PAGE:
Let's Go Sailing!
Whether you've set your sights on learning to sail, baby's first bareboat charter, or casting off for bluewater adventures, a school close by can provide classroom and hands-on instruction that fits your goal and budget. From our May 2012 issue.
When I stepped aboard a sailboat for the very first time almost 15 years ago, I was amazed and overwhelmed by—well, everything. Putting a new vocabulary into practice, safely directing the boat to where you want to go, returning vessel and crew to the dock at the end of the day—these were only the early challenges. For sailors who are interested in heading offshore or on an extended cruise, the required skill set is large and varied: navigation, boat and engine maintenance, communications, weather prediction, route planning, provisioning—the list goes on.
In the days of yore, if a prospective cruiser wanted to gain skills in these areas, the choice was pretty much limited to the School of Hard Knocks. These days, fortunately, that’s not the only school available, and no matter where you’re starting from or what your goals are, you can find a sailing school that’s right for you.
Goal: Bareboat Charter
Many sailing schools offer a “learn-to-bareboat” type of class that can often take you from landlubber to sailor in a week. The classes are typically based on American Sailing Association or US Sailing plans of study and include basic sailing, coastal cruising, and bareboat-charter instruction. The coursework is usually quite intense because there’s plenty of ground to cover. Once a student has completed a course, testing for certification is an option.
Steve and Doris Colgate’s Offshore Sailing School has been perfecting this model for years, and their Fast Track to Cruising course is the school’s most popular. No experience is necessary to enroll in this course, and the first two days are spent learning to sail aboard a Colgate 26, the school’s training sailboat. Students then spend the next five days aboard a 43- to 50-foot monohull or cruising catamaran to cover the coursework in Basic Cruising and Bareboat Cruising. The real test, however, comes at the end of the week, when the students take the boat out for 24 hours without the instructor. “I really think the last day was my favorite part of the class,” says Offshore Sailing School student Tom Huntington. “The other two students and I took the boat out on our own, and we had to decide on an anchorage, make dinner aboard, reef the sails in bad weather, and understand the varying depths while navigating the Intracoastal Waterway. This really helped to solidify the previous four days of coursework.”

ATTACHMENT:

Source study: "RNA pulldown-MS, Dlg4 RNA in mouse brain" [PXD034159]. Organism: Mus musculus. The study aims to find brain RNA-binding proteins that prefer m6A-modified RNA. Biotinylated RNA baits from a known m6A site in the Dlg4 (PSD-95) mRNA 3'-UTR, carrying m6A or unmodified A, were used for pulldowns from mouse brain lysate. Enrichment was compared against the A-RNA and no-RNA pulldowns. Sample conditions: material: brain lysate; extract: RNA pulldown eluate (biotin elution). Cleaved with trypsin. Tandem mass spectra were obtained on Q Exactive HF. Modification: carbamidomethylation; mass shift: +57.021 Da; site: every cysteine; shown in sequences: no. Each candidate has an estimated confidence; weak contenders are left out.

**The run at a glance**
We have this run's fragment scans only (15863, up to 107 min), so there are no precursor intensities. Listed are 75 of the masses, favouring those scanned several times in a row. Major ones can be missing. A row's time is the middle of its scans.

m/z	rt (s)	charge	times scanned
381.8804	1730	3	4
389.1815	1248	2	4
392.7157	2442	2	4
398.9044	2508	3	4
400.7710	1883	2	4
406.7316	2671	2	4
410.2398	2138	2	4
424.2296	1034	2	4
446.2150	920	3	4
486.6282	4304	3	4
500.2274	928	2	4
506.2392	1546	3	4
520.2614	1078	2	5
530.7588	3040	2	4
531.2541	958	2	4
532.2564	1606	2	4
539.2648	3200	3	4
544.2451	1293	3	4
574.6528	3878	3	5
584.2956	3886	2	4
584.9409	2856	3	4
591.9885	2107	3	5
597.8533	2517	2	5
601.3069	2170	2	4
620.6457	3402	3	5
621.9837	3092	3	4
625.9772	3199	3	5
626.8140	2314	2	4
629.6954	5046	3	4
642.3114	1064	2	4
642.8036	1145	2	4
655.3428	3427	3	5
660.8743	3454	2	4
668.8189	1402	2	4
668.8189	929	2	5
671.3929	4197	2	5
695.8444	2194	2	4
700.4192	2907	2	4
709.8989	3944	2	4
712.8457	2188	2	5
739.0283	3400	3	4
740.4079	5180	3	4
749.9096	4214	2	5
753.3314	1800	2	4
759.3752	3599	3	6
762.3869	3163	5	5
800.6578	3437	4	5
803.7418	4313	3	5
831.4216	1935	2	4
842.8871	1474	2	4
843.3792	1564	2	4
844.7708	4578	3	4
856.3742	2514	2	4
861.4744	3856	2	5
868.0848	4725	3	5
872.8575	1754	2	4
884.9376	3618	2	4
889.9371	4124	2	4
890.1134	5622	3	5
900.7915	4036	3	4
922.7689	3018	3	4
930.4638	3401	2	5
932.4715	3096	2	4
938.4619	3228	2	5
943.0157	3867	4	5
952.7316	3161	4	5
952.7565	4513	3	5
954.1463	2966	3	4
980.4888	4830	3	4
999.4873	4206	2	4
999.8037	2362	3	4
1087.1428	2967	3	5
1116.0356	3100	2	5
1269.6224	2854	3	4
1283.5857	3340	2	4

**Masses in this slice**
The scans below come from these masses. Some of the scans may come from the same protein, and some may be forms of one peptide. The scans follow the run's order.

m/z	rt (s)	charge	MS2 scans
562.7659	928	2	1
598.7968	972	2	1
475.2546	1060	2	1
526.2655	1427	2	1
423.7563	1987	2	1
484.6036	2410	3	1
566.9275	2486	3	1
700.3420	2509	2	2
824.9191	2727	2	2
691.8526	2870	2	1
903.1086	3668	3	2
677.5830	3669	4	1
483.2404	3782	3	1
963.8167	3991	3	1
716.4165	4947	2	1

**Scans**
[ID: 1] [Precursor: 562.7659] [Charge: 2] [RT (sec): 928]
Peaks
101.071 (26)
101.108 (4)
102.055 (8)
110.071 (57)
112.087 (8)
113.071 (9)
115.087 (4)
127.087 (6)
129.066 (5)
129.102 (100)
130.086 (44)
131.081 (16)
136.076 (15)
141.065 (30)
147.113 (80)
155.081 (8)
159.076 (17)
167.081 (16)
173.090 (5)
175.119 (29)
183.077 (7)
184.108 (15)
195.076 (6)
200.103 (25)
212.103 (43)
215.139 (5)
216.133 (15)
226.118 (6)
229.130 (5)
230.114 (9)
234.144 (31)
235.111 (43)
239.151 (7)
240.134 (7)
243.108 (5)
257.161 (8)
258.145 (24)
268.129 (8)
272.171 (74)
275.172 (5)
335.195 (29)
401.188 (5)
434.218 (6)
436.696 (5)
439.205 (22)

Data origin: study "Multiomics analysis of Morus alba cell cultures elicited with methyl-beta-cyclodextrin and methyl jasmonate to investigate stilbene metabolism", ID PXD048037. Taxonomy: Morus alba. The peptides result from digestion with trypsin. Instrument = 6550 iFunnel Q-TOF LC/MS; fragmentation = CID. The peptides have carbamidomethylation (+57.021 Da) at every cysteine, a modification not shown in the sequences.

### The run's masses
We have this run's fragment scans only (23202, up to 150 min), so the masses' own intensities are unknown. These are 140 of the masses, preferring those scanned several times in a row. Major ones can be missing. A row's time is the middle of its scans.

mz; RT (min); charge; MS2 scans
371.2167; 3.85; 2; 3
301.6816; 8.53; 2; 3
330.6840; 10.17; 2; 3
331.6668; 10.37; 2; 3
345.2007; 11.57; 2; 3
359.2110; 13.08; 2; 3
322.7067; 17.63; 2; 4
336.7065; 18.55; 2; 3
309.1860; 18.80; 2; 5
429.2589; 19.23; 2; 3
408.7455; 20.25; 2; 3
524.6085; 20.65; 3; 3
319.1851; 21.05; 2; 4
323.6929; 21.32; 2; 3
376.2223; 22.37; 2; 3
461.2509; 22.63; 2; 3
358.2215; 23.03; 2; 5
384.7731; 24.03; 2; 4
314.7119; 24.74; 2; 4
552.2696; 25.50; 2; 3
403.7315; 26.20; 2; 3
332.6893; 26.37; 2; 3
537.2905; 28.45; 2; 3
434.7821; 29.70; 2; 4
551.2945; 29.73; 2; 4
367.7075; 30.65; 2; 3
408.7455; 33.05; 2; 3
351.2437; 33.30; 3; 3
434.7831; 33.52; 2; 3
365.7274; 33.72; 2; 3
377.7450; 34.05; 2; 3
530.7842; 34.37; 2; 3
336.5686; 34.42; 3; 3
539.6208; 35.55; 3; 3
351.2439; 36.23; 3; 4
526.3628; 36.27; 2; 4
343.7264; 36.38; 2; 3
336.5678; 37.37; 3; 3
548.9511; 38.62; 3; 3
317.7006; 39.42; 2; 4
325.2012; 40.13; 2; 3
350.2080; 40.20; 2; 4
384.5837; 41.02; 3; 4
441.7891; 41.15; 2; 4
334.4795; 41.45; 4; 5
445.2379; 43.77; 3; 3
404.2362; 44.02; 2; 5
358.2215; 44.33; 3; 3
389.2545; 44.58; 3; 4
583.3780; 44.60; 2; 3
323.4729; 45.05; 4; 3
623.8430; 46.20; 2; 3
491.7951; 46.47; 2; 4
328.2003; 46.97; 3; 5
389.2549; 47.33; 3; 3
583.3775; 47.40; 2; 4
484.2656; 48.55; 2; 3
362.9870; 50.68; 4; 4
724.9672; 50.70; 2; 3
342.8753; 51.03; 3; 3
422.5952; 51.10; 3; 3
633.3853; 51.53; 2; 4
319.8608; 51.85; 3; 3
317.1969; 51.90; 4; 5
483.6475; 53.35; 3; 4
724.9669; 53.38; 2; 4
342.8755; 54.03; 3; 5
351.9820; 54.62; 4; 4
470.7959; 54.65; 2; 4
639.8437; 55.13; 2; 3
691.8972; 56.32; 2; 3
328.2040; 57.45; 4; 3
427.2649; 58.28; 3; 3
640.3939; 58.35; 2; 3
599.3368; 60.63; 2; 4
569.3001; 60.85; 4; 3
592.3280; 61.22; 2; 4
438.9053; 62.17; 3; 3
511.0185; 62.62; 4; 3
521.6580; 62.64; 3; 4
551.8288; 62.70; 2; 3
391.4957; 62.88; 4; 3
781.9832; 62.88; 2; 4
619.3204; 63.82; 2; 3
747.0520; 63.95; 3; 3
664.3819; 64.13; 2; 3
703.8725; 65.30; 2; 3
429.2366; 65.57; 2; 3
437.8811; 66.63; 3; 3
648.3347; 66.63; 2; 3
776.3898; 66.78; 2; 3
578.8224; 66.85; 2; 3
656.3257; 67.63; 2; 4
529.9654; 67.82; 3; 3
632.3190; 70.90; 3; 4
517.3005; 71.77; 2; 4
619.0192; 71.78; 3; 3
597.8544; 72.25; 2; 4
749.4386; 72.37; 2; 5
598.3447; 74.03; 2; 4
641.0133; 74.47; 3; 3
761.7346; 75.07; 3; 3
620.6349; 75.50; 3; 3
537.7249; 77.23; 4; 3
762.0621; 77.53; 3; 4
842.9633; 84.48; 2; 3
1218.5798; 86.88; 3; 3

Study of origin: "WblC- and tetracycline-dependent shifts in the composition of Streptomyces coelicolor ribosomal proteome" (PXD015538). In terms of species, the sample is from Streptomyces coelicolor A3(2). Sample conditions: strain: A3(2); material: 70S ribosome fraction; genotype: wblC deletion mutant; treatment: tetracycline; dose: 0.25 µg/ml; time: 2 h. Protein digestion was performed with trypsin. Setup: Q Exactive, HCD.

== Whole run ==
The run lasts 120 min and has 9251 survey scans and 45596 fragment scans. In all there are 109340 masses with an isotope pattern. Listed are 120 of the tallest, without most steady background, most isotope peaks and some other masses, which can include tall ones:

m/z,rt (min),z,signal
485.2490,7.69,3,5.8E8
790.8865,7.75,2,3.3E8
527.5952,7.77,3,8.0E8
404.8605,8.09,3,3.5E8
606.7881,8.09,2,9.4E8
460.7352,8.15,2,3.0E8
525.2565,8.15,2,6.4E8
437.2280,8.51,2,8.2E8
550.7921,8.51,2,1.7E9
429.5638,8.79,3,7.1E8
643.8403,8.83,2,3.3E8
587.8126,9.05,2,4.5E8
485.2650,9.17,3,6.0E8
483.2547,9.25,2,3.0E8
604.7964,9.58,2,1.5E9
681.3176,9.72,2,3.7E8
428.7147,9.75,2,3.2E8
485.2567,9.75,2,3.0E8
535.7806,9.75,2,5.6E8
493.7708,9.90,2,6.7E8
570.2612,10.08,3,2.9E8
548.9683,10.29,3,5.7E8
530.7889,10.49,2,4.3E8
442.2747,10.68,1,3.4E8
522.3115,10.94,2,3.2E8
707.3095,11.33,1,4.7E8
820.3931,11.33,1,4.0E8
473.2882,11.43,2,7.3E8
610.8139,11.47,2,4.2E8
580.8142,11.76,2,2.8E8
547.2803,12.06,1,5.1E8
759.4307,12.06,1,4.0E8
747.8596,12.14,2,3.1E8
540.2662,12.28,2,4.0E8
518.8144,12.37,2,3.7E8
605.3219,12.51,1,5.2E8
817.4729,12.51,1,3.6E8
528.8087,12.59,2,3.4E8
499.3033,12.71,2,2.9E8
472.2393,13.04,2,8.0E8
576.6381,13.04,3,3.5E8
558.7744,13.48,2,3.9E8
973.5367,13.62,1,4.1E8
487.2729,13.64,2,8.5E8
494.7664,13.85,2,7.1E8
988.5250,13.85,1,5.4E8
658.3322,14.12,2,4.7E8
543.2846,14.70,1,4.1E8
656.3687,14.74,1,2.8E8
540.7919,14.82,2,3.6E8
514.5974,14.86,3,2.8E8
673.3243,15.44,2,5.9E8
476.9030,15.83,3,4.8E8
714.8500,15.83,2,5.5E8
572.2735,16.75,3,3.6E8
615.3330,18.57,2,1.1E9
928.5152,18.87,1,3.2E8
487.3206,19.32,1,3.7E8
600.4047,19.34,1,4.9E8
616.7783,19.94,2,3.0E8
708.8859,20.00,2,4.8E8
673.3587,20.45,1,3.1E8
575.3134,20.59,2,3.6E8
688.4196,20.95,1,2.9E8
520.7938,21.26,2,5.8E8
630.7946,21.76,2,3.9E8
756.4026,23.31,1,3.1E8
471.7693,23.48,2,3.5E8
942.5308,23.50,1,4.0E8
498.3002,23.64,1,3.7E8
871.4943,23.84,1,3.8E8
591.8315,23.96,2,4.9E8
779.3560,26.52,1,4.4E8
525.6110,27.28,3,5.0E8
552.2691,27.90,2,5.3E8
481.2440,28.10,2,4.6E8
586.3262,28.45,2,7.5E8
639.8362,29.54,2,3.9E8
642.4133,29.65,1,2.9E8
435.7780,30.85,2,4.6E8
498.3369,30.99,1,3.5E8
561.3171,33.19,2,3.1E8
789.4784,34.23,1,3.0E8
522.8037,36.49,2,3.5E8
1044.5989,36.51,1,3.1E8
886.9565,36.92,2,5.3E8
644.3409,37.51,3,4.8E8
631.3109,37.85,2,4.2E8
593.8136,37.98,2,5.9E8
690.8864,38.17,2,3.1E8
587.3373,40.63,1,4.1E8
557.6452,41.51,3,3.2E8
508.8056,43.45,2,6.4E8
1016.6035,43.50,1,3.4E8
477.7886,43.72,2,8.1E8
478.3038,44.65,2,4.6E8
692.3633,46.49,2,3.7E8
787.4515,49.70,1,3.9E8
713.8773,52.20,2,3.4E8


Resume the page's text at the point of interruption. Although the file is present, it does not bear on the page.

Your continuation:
Photo: Courtesy of Offshore Sailing School
Florida Sailing & Cruising School, in North Fort Myers, Florida, offers something similar. “Since people are so short on time these days, our most popular course is the five-day class,” says owner Barb Hansen. “It’s an intensive course that takes students from the basic sailing course through the basic coastal-cruising level and finally ends with the bareboat-charter class. After they complete the course successfully, I also recommend that people start to charter or go out on boats with friends to get as much hands-on experience as possible.”
There’s plenty to consider when deciding which sailing school is right for you, including location, the boats used for instruction, and class size. “The top schools provide sufficient classroom time to understand sailing principles but maximize time on the water,” says Captain Dave Bello of Fair Wind Sailing School. “They also keep class size low to limit the student-to-instructor ratio.”
Photo: Fair Wind Sailing School
Be sure to keep your goals in mind when choosing a sailing school. If your immediate goal is to bareboat charter in the Virgin Islands, consider taking a course there on a boat similar to what you’d like to charter. If your goal is to go cruising on a catamaran or to improve your racing skills, there are courses for that, too.